I hadn’t done a movie in a while, we’d be on the set and George kept saying “That’s good. Less, less.” And I finally said “You want me to do documentary film acting?” And he goes, “Yes.” Which is a term I kind of made up — how can you act in a documentary? I said that because he had made documentaries, and he knew what I meant, which was — you’re watching a documentary, and they’re interviewing, say, a farmer, and he’s having a tough time, he might lose his house, you’re like “Holy shit!”

12232010_casinojack2.jpgIf you said that guy’s an actor, he’s not really a farmer, well, that’s the best actor I’ve ever seen. You can’t tell the person’s acting, but at the same time you’re riveted. And that’s what film acting is, and it’s really hard to do because the camera picks up everything. That’s why there’s very few great actors — and I’m not talking about myself. [laughs] There’s Kevin Spacey, he was amazing. You have ten different things that you want to bring to each scene, you attempt that, but he does it.

As he plays Abramoff in the film, the character is a performer too. He’s convinced himself, rationalized away all the terrible things he’s doing.

Right! That’s why I say he’s a fake Jew.

Yes — he’s very devoted to his religion, but doesn’t absorb any of its moral lessons.

Exactly! Judaism especially is about trying to do the right thing morally. That’s why you have the Torah and the Talmud, which is 12 books of scholars asking questions — what does this mean, in a moral situation? What do you do? And then they have the Mishnah, which is 64 volumes of questions about the Talmud, it’s endless. That’s why I say “You fake Jew, you’re saying you’re all moralistic but you’re not,” but he keeps justifying it. In the movie — I don’t know the guy personally.

I know you’ve gotten into stand-up, and you have the comedy club in Universal City. Can you tell me about that, particularly coming as you have from an improv background?

I used to do Woody Allen and Lenny Bruce’s routines in my dorm. When I got “Saturday Night Live,” Dennis Miller goes “You could be a stand-up!” It was something I always wanted to do. About seven years ago the movie roles were drying up, and I said to my agent and manager “Can you get me work? I’m going to run out of money in a few years.” I wasn’t broke, but… They go “Why don’t you sell your house?” That was their answer. And one was building a mansion and the other was moving into one. So I thought, I have a better idea, I’m going to learn stand-up and fire both of them.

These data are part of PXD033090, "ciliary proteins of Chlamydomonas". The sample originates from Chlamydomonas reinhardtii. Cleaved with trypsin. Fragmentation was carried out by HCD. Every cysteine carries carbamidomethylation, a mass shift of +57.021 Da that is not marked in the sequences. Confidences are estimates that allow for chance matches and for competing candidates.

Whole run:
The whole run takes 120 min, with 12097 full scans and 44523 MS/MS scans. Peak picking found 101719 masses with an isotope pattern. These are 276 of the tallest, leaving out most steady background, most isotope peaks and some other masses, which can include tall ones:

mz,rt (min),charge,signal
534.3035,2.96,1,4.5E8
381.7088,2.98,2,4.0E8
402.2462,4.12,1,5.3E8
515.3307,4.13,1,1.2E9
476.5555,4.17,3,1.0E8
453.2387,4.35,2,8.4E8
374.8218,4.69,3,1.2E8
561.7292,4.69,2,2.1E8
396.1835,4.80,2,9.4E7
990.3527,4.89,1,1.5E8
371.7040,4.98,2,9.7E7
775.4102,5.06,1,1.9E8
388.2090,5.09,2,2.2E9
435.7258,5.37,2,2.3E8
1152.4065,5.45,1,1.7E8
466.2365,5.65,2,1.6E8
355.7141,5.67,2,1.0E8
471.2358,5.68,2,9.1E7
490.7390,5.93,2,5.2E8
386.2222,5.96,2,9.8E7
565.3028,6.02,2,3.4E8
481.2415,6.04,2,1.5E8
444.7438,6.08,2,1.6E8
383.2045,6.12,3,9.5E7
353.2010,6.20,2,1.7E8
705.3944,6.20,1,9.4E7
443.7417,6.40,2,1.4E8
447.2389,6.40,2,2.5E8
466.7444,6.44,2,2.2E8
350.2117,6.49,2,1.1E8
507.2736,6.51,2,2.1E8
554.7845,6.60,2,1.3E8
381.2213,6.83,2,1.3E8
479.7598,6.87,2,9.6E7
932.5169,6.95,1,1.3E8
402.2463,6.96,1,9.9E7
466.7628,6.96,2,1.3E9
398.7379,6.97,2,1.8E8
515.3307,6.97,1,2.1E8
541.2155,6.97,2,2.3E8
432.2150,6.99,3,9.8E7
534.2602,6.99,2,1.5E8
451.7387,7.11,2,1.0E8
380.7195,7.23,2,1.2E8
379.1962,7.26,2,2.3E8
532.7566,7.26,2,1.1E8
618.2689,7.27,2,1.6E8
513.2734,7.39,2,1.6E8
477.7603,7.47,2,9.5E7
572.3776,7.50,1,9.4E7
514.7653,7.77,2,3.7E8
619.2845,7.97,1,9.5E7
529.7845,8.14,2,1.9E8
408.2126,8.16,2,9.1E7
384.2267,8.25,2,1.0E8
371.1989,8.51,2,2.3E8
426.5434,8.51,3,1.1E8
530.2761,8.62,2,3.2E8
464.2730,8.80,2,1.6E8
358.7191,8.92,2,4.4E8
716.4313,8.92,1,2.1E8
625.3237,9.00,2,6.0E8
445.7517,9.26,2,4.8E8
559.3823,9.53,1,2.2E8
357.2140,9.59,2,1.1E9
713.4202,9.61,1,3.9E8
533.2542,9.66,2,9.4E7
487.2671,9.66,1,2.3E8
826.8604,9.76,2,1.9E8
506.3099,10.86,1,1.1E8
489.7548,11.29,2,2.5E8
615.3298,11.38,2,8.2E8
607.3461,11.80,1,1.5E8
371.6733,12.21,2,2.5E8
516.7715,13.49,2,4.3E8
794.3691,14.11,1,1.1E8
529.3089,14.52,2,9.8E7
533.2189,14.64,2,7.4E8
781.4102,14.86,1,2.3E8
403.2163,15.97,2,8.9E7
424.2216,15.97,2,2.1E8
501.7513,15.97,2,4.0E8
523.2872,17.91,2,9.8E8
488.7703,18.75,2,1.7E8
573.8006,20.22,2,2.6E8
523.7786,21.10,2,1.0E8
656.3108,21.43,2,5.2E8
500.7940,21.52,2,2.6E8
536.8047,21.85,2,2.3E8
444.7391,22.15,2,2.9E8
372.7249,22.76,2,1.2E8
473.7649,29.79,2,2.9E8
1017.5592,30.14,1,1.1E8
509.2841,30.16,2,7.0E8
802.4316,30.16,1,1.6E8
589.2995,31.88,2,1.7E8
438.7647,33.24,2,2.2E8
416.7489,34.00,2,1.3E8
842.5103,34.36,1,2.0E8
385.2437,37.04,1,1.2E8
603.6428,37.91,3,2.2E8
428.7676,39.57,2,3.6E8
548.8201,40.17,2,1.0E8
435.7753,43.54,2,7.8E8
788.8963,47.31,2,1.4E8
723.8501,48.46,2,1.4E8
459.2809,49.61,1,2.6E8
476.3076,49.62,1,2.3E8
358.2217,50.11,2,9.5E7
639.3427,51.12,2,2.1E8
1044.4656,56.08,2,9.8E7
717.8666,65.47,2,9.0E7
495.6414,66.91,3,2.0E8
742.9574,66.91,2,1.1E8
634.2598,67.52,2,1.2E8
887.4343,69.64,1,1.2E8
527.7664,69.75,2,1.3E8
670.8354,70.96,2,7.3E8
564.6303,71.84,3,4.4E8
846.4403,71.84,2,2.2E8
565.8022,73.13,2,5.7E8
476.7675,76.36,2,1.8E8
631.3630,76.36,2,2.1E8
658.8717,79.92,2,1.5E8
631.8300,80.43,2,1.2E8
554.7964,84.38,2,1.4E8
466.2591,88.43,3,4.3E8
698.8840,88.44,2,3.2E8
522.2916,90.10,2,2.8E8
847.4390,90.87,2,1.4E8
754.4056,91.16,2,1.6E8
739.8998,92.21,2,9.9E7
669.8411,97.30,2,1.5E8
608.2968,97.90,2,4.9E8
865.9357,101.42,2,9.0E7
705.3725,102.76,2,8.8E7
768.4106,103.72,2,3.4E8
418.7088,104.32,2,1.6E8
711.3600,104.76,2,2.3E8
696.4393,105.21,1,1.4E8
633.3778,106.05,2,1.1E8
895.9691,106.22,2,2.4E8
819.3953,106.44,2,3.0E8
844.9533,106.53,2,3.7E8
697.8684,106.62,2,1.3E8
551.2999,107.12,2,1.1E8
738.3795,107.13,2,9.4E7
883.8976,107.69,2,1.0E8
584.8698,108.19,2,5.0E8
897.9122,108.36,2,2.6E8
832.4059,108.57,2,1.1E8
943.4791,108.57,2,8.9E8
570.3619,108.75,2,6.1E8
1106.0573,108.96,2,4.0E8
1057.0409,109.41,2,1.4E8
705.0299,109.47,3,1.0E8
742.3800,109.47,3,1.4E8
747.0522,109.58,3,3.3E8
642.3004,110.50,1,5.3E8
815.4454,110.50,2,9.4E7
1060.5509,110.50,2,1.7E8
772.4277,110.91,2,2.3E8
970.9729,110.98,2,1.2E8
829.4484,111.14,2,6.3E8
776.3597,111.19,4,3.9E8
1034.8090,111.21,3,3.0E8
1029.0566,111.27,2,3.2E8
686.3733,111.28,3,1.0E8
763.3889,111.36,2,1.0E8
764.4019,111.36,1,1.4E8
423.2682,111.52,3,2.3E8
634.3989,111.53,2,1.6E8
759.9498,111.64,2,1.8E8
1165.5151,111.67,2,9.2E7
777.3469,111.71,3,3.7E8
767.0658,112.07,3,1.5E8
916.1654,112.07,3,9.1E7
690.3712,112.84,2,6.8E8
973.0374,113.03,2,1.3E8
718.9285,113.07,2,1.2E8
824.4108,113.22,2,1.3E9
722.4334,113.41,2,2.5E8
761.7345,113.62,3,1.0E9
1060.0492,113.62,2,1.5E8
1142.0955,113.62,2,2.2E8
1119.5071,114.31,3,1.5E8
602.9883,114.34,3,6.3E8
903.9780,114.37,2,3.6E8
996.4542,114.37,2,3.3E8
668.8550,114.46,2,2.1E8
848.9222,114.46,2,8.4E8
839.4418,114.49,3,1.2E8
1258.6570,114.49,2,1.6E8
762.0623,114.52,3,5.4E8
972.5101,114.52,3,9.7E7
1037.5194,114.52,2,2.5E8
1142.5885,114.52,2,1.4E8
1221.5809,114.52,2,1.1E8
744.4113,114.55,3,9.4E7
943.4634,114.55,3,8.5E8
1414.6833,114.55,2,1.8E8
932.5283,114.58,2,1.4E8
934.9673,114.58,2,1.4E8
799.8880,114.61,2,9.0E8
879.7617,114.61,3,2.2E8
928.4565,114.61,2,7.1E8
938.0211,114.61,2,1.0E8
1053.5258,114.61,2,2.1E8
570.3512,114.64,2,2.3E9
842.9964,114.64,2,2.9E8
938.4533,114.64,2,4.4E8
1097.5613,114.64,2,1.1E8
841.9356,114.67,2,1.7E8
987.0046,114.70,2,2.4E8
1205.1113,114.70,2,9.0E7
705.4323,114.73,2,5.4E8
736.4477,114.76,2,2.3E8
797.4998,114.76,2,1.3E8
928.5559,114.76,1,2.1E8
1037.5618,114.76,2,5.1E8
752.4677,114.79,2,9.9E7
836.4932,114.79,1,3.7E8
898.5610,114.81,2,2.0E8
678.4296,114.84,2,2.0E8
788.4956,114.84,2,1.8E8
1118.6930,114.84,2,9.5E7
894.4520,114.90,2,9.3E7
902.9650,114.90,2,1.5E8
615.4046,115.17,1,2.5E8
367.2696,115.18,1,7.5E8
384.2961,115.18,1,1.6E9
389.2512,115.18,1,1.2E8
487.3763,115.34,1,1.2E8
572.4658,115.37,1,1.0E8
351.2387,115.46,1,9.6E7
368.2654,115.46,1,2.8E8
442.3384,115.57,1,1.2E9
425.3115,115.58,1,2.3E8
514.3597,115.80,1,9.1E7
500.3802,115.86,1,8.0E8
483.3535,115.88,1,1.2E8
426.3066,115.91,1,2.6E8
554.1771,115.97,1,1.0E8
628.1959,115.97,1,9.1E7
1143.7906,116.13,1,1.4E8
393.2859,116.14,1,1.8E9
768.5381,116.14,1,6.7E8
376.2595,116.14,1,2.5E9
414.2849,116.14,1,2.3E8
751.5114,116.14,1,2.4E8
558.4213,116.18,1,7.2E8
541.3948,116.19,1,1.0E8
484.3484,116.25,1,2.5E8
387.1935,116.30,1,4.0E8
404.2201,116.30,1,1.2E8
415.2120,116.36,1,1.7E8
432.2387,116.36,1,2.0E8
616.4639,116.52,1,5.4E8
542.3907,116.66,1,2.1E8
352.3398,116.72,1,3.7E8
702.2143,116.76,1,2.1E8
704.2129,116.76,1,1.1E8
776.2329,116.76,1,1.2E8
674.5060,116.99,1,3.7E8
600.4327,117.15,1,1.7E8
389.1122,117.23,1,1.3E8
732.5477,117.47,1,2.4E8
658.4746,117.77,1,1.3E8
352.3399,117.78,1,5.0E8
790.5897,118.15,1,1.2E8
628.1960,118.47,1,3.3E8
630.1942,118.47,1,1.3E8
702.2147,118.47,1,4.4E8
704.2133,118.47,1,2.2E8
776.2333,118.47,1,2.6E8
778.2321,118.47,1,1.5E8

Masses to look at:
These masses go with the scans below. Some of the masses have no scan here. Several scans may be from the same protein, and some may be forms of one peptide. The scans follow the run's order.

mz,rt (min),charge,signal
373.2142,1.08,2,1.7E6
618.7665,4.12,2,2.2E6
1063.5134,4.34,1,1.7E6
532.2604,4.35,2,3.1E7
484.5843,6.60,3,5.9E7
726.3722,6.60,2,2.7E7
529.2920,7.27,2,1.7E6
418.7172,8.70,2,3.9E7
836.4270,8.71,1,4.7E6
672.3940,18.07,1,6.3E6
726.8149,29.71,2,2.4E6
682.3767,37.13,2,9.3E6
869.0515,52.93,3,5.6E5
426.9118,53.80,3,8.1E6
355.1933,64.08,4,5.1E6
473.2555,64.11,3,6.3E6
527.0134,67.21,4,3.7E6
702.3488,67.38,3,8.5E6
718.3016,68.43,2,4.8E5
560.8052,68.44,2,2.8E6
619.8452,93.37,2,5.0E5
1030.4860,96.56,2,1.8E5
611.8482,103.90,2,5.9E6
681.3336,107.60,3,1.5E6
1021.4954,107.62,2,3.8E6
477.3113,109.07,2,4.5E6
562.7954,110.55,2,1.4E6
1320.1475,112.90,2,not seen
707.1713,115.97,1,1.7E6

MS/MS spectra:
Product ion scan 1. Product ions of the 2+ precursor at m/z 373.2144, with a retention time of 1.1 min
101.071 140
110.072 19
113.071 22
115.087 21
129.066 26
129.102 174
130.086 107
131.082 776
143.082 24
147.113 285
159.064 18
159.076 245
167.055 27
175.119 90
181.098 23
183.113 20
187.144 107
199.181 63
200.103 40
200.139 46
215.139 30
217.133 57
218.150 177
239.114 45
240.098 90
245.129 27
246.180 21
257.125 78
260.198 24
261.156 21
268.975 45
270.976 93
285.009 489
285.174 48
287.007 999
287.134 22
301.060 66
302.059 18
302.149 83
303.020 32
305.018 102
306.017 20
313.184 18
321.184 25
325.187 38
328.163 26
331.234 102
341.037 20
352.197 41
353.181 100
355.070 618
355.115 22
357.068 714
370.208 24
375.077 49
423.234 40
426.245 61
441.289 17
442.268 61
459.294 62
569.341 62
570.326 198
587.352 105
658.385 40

12232010_casinojack4.jpgIt motivated me to do something, to face my fear of something I always wanted to do but was too afraid to. I would get on stage and my heart would be pounding in my chest. I went to The Laugh Factory and said to Jamie Masada “You got to force me on stage. I want to do this.” He said “Okay, you’re on in 20 minutes.” It was the only way I could do it. Everyone was 15 years younger than me. But Dane Cook is at that club all the time and he was very supportive and encouraging, and that helped a lot.

Who’s working the stand-up circuit these days that you think is worthy of attention?

I did a Showtime special where I got to present four guys and I think they’re all great. Ian Bagg, Daryl Wright, Al Del Bene, who’s currently opening for Dane, and Quinn Dale. The special’s called “Jon Lovitz Presents,” and those four guys… they’re all great.

“Casino Jack” is now playing in theaters.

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Hard Out

Comedy From The Closet

Janice and Jeffrey Available Now On IFC's Comedy Crib